Graffiti Palace: A Novel (Paperback)
A brilliant, exhilarating debut novel that retells The Odyssey during the 1965 Watts Riots—like nothing you’ve ever read before
It’s August 1965 and Los Angeles is scorching. Americo Monk, a street-haunting aficionado of graffiti, is frantically trying to return home to the makeshift harbor community (assembled from old shipping containers) where he lives with his girlfriend, Karmann. But this is during the Watts Riots, and although his status as a chronicler of all things underground garners him free passage through the territories fiercely controlled by gangs, his trek is nevertheless diverted.
Embarking on an exhilarating, dangerous, and at times paranormal journey, Monk crosses paths with a dizzying array of representatives from Los Angeles subcultures, including Chinese gangsters, graffiti bombers, witches, the Nation of Islam leader Elijah Muhammad, and others. Graffiti Palace is the story of a city transmogrified by the upsurge of its citizens, and Monk is our tour guide, cataloging and preserving the communities that, though surreptitious and unseen, nevertheless formed the backbone of 1960s Los Angeles.
With an astounding generosity of imagery and imagination, Graffiti Palace heralds the birth of a major voice in fiction. A. G. Lombardo sees the writings on our walls, and with Graffiti Palace he has provided an allegorical paean to a city in revolt.
About the Author
A. G. Lombardo is a native Angeleno who teaches at a Los Angeles public high school. Graffiti Palace is his debut novel.
"A performative resistance to authority, channeling the multiple contrasting voices and stories of Los Angeles into a mural exploding with color and contradictions." —Los Angeles Review of Books
“Graffiti Palace is stunning—a blend of Joe Ide‘s IQ detective novels, Thomas Pynchon, Jonathan Lethem’s Chronic City, and Haruki Murakami’s 1Q84.” —Chicago Review of Books
"[A] bravura improvisation on The Odyssey . . . Lombardo tosses off Odyssey markers and channels Thomas Pynchon and Colson Whitehead . . . Lombardo has created an exuberantly cartoonish, incisive, and suspenseful tale of an erupting city and an earnest “street scholar” intent on making us “see the writing on the walls.” —Donna Seaman, Booklist
“This debut novel is another unexpected wild ride, one with an ambitious and imaginative premise… [and a] rhythmic urgency and inventiveness propelling the reader forward through protagonist Americo Monk’s dark night.” —Los Angeles Daily News
"[Lombardo's] use of supernatural imagery that clouds the mind invokes a nightmare landscape for the people in it, something so horrible it begs not to be real." —The Coil (on Medium)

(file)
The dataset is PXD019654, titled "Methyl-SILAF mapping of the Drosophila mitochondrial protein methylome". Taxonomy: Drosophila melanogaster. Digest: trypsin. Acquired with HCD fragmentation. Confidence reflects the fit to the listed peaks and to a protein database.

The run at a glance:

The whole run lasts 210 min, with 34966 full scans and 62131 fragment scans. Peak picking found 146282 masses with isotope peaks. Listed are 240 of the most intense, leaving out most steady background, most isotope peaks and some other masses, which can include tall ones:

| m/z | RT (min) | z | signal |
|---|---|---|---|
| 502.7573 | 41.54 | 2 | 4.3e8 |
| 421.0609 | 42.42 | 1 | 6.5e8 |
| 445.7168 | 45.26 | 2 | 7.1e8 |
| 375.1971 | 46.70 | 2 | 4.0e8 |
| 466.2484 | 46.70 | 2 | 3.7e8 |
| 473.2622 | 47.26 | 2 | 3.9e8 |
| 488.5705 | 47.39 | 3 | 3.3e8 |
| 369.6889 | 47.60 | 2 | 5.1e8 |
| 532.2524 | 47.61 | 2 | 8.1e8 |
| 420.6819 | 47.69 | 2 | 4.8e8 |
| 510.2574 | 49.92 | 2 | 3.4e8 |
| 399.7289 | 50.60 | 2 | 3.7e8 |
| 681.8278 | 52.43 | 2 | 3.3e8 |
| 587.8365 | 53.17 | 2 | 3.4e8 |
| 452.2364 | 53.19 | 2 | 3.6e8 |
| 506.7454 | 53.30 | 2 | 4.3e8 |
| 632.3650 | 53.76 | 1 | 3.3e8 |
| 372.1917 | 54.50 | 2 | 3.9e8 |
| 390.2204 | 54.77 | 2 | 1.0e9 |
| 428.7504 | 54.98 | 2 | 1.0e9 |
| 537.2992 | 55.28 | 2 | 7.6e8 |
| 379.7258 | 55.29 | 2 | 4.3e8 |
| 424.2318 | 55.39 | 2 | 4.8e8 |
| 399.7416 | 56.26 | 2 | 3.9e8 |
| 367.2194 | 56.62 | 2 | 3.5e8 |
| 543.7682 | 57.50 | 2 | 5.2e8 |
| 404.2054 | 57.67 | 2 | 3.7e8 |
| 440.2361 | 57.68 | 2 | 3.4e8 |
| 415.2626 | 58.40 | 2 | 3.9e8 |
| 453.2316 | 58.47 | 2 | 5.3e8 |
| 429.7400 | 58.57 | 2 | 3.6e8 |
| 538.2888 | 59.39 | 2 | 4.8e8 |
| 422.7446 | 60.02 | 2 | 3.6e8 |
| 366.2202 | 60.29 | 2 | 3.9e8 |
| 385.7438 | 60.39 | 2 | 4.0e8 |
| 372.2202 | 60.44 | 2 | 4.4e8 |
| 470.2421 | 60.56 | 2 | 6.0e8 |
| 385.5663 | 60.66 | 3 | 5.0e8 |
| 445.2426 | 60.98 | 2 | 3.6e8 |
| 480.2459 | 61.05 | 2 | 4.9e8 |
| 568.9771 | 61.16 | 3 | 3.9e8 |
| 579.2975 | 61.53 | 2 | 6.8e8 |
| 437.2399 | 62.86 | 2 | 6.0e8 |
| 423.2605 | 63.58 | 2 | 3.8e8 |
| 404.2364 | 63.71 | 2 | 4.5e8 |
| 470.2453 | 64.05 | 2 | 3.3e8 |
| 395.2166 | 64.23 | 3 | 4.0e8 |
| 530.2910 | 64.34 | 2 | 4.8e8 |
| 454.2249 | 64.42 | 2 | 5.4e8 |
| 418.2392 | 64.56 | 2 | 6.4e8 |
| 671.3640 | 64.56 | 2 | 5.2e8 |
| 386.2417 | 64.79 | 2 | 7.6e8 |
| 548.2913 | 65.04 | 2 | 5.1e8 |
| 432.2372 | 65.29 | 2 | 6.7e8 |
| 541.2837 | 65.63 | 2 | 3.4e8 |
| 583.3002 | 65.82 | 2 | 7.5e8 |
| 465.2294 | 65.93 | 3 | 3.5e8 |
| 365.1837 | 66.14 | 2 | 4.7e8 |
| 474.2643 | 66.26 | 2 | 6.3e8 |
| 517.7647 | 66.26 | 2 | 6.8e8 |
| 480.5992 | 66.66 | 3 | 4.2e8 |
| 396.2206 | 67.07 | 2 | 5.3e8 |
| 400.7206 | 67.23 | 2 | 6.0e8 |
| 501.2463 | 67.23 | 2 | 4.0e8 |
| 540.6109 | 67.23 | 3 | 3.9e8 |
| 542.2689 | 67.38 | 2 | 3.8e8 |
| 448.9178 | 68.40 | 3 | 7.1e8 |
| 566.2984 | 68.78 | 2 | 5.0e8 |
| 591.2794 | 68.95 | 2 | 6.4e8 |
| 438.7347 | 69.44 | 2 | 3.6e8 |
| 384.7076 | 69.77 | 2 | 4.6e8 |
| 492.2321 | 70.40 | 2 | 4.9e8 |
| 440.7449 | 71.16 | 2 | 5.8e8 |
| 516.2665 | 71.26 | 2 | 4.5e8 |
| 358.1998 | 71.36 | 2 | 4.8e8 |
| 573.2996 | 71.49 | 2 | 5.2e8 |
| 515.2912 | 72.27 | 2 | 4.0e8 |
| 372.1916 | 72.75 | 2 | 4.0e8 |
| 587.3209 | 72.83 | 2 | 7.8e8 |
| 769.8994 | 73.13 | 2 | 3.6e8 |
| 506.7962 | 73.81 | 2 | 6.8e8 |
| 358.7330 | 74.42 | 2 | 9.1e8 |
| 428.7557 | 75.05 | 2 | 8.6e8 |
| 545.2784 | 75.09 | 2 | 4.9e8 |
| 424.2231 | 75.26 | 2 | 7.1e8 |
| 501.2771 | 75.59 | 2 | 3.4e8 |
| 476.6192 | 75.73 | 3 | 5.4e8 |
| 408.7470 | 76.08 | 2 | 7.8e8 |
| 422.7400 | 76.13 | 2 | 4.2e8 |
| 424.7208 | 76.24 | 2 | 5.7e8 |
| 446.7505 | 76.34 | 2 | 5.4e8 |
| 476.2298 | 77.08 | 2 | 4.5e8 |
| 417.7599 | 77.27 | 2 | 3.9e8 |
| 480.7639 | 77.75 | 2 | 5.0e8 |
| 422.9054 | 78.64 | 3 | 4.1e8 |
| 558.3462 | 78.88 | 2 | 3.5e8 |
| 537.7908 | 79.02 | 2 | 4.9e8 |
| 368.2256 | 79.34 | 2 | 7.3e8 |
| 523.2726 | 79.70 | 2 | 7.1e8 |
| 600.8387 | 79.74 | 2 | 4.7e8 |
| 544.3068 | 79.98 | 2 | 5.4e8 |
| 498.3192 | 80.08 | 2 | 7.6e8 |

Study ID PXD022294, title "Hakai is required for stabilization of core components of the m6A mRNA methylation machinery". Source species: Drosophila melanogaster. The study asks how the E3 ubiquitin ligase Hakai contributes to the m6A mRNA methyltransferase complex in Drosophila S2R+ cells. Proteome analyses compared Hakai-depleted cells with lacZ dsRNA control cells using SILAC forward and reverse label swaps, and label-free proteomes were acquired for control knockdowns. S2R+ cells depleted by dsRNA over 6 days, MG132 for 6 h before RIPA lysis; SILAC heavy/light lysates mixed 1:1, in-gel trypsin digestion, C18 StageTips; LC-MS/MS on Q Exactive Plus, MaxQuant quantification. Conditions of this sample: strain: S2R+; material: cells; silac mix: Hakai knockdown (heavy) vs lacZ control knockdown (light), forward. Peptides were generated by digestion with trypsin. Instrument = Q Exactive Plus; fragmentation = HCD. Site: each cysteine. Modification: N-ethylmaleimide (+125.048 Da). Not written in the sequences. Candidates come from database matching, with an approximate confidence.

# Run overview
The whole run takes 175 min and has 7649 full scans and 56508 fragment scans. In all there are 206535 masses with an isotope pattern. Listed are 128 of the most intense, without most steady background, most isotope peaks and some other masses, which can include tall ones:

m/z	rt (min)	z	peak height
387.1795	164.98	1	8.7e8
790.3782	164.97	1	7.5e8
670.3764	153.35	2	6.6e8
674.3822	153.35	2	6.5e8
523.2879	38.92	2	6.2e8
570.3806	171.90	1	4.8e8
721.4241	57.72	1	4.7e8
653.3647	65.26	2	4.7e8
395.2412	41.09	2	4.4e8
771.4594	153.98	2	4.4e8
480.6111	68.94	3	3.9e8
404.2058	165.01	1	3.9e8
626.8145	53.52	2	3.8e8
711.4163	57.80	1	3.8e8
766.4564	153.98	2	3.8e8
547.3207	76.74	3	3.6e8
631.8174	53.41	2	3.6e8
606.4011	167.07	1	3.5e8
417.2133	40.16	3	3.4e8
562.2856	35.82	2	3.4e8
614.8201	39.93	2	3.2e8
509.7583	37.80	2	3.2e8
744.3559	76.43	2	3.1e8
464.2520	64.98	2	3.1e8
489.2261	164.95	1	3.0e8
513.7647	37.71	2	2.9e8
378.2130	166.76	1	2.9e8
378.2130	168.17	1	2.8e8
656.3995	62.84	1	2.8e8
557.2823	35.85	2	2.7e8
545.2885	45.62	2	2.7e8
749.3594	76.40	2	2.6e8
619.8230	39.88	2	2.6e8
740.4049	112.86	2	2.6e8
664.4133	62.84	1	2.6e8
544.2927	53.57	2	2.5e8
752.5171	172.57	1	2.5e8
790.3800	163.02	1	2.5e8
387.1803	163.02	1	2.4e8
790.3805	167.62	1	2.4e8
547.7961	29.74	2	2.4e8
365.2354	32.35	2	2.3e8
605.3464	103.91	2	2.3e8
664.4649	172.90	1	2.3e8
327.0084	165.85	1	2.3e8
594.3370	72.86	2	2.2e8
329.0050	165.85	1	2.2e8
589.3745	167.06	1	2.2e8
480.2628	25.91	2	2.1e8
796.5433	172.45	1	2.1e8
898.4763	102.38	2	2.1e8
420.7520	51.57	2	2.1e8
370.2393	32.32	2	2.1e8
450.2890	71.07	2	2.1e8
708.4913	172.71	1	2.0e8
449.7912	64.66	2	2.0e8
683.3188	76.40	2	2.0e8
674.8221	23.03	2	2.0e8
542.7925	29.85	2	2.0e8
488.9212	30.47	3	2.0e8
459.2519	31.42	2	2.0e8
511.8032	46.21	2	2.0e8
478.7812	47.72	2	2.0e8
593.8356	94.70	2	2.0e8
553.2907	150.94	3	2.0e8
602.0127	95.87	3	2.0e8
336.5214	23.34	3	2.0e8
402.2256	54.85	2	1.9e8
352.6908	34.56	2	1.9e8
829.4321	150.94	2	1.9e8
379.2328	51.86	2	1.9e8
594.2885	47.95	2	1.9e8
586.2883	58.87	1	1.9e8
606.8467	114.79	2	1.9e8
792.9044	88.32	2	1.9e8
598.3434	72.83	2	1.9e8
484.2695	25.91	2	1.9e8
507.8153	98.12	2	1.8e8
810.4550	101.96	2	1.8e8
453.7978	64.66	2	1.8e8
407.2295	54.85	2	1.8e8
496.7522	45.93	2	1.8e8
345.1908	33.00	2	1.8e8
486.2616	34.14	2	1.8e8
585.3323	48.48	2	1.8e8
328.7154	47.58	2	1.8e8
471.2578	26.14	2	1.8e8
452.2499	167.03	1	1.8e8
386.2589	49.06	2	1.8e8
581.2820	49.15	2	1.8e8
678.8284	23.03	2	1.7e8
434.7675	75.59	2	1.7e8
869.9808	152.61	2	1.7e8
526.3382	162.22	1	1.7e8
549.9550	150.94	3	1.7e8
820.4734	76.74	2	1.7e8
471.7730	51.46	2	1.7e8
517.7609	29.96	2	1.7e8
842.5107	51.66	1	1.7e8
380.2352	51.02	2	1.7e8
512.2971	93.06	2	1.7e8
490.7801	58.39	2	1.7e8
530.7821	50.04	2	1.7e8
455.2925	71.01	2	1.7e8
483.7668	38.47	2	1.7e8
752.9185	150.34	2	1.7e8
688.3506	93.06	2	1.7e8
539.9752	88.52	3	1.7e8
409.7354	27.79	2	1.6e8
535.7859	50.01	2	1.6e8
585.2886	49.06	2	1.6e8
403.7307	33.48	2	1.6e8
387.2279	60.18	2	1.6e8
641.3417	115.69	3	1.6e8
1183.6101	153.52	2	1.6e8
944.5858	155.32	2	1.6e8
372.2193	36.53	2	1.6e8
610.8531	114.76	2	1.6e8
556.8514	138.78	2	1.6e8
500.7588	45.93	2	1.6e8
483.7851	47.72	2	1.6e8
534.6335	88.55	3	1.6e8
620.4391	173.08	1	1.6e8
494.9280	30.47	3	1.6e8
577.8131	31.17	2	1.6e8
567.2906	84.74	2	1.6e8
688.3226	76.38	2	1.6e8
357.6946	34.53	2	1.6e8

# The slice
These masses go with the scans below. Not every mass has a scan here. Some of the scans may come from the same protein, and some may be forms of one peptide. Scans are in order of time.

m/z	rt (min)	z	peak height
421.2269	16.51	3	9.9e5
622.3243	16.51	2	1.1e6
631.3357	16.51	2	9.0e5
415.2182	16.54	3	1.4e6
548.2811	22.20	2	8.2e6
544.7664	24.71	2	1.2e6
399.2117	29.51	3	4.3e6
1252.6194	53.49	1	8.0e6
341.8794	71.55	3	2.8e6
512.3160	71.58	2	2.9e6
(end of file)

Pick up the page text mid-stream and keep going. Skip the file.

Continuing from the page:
"In his debut novel, Lombardo, who flashes impressive stylistic chops throughout, seems to be aiming for his own jazz-inflected version of a Joycean “night town” ramble infused with history, urban legend, dark comedy, and mythological tropes." —Kirkus
“Reading Graffiti Palace, I half wondered if the Watts Riots had been staged all those years ago just so A.G. Lombardo could write a novel about it. This is a book that’s as crazy and unpredictable as an urban uprising; it’s a phantasmagoric journey, written in precise and haunting prose, through a wounded and defiant city called Los Angeles.” —Héctor Tobar, author of The Barbarian Nurseries and Deep Down Dark
“What an audacious debut: a novel that reframes The Odyssey as a journey across Los Angeles during the Watts Riots. Beautiful, hard-edged, challenging, and unexpected, Graffiti Palace recalls the linguistic exuberance of Thomas Pynchon while evoking the surreal landscape of a city under siege. At the same time, it never loses sight of the essential human drama—the desire, despite (or because of) everything that’s happening, to find a passage home.” —David Ulin, author of Sidewalking: Coming to Terms with Los Angeles and editor of Writing Los Angeles: A Literary Anthology
“An electrifying new voice in American fiction. A. G. Lombardo’s wildly entertaining debut reimagines the 1965 Watts Riots as an Homeric journey through rioting cops, burning streets, CIA conspiracies, and the potentially fatal semiotics of race and oppression in America. Along the way, we also run into Godzilla, Elijah Muhammad, the greatest taggers in the history of Los Angeles freeway art, and a deadly fortune cookie war. Graffiti Palace is a stunning arrival, easily the most exciting book of the year.” —Evan Wright, author of Generation Kill